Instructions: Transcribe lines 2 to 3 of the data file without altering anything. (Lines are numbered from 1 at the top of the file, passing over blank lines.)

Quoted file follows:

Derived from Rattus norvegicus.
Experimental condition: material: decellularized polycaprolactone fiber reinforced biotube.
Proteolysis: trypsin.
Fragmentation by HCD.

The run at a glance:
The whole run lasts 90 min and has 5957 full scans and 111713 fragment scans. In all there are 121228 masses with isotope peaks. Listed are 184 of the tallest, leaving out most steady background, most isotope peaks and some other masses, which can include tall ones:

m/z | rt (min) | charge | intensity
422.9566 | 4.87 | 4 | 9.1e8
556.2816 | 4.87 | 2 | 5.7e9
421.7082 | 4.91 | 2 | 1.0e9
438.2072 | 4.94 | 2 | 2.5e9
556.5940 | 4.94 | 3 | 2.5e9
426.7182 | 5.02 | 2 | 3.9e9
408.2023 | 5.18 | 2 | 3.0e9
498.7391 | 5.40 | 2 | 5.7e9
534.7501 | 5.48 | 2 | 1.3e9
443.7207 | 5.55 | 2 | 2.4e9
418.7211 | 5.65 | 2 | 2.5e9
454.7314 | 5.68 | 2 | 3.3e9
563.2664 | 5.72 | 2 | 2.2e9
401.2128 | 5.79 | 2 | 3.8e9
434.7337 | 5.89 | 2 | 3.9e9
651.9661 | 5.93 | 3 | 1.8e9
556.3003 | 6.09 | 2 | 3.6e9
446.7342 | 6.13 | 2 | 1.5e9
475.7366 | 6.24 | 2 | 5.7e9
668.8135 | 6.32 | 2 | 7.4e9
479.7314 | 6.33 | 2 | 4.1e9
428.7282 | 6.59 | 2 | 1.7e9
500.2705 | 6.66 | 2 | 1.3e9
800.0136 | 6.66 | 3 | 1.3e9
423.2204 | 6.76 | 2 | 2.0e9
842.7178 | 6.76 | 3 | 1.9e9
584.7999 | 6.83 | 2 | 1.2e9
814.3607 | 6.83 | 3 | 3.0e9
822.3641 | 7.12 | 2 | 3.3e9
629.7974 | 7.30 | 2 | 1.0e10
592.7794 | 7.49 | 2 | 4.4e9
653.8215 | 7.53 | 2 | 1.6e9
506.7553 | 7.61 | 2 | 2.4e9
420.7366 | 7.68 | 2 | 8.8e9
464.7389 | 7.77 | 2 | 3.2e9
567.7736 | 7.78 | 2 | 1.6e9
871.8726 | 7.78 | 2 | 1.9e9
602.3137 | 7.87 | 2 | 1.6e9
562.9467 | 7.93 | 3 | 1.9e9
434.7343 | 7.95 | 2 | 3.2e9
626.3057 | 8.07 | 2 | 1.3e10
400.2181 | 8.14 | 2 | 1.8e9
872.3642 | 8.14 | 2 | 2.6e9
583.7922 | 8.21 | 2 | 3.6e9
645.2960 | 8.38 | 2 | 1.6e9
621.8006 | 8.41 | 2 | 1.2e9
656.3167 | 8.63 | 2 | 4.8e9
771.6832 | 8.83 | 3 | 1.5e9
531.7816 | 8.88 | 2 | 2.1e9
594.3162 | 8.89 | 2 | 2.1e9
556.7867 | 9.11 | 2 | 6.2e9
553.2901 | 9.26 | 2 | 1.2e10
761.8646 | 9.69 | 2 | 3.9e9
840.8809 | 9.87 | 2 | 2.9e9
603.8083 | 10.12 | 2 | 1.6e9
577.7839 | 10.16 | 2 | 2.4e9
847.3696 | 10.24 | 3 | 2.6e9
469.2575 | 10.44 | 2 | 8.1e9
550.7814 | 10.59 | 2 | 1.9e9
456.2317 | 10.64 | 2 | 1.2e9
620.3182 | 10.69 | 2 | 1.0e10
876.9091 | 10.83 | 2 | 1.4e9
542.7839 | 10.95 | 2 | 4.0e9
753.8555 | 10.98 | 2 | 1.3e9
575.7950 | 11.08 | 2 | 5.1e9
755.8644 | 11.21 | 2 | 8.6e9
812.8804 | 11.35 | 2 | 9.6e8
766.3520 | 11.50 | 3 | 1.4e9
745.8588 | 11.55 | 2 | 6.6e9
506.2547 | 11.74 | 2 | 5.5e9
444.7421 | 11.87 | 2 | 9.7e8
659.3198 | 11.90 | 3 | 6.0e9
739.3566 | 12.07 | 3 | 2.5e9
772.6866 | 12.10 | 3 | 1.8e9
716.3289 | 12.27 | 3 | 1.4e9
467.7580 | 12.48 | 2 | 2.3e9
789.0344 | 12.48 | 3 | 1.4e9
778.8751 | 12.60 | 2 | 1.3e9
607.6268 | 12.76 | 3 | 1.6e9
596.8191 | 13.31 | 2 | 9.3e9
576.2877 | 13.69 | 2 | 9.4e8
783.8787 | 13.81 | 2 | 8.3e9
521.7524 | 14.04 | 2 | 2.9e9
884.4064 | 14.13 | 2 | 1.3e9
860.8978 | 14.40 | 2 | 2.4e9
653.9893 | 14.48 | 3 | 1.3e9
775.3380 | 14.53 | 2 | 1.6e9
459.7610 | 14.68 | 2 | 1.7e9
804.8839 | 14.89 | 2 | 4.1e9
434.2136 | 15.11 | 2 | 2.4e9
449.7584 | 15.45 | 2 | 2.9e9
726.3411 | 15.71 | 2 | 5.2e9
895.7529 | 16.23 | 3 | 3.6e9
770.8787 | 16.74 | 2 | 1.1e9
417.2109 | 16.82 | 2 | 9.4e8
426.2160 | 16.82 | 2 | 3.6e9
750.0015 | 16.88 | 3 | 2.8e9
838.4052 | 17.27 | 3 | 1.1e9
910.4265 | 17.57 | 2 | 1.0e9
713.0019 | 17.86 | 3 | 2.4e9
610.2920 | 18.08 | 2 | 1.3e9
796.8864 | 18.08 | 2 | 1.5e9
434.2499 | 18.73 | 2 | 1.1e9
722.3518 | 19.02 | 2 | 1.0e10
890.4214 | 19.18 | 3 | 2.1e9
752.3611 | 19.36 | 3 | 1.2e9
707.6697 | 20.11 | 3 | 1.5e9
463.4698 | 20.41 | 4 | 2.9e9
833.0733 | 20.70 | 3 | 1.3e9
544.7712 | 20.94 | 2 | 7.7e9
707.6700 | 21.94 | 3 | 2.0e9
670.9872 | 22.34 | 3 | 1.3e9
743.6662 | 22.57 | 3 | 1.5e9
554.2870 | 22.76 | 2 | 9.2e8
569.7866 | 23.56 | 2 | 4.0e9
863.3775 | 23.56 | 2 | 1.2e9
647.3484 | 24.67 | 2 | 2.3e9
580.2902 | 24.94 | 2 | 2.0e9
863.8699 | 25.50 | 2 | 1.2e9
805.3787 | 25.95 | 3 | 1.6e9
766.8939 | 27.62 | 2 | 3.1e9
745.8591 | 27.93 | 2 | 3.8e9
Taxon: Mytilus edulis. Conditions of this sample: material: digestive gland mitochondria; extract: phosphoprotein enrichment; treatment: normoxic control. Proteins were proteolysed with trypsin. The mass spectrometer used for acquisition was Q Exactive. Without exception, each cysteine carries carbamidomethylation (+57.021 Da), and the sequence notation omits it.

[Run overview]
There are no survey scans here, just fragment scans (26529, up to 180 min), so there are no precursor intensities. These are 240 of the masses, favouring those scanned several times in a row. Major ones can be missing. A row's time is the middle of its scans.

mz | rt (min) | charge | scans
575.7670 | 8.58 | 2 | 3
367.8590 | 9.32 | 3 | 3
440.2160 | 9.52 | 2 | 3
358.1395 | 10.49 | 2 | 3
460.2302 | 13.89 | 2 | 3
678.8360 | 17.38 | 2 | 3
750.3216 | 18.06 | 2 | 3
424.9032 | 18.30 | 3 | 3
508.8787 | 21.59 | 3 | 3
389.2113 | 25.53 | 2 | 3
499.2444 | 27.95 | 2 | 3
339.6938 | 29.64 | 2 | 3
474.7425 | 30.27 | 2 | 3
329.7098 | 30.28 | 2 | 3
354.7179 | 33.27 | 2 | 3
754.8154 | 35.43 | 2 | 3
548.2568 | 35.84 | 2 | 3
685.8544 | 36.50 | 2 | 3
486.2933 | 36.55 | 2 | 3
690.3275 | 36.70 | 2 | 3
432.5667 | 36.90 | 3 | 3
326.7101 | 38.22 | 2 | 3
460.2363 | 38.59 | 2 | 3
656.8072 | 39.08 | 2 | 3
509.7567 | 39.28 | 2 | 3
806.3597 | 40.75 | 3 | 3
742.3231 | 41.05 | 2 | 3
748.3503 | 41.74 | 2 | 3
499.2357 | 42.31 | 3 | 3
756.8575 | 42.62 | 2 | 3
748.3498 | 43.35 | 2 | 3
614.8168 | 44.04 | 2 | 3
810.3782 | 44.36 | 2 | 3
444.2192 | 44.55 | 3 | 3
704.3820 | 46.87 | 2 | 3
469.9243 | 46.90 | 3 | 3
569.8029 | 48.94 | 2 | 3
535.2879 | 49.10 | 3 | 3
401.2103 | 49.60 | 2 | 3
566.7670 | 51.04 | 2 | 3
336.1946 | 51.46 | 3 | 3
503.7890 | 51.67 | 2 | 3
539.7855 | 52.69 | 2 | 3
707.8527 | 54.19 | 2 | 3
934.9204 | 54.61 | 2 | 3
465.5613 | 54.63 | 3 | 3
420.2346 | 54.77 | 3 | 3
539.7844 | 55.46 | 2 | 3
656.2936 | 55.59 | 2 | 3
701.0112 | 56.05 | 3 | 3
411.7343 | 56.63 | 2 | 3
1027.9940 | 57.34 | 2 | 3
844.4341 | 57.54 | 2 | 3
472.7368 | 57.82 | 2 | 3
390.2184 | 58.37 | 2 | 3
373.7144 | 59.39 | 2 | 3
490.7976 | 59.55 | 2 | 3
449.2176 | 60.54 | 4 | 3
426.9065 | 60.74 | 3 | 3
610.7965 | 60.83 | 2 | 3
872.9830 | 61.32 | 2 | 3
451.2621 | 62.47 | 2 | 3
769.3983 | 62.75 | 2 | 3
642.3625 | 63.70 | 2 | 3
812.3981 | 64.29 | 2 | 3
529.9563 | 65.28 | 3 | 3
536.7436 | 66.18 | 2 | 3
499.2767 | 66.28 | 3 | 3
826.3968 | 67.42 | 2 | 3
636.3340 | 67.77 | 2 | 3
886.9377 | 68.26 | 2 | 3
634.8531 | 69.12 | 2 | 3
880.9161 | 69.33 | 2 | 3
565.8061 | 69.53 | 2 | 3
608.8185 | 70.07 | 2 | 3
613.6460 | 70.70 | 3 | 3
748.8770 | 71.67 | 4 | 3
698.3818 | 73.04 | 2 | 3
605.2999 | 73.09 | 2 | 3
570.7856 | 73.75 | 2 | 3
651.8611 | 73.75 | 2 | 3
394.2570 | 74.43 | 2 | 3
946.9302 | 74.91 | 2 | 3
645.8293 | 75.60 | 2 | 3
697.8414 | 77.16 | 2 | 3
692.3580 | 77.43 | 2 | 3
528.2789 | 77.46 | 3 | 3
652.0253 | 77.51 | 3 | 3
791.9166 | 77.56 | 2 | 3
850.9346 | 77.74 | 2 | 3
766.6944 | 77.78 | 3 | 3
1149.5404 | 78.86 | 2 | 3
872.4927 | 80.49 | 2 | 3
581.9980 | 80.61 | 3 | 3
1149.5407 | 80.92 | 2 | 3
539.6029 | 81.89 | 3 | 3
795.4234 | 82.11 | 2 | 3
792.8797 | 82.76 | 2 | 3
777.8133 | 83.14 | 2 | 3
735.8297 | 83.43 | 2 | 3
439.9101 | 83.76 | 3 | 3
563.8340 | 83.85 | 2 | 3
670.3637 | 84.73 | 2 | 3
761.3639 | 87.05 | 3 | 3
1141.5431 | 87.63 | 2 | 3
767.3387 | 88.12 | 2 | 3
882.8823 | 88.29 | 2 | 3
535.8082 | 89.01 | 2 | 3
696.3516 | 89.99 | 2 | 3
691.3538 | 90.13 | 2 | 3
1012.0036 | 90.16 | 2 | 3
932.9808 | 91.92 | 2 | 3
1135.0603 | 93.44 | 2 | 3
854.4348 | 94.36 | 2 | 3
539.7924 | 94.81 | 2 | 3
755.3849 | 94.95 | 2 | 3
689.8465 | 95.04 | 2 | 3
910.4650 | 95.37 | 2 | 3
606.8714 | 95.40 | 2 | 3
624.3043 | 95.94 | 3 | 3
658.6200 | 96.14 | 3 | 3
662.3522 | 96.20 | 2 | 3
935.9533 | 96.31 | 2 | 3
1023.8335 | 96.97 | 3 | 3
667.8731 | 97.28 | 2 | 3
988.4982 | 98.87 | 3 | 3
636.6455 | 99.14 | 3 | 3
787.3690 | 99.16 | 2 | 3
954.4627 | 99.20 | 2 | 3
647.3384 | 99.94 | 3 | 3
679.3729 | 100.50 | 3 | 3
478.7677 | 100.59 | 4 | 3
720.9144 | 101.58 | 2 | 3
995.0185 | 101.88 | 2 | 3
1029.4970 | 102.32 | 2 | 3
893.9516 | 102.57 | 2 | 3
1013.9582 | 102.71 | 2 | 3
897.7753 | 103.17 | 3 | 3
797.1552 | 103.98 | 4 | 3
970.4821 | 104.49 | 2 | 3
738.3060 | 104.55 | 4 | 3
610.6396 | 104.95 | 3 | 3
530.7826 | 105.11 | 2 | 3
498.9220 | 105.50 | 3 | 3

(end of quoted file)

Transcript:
Experimental condition: material: decellularized polycaprolactone fiber reinforced biotube.
Proteolysis: trypsin.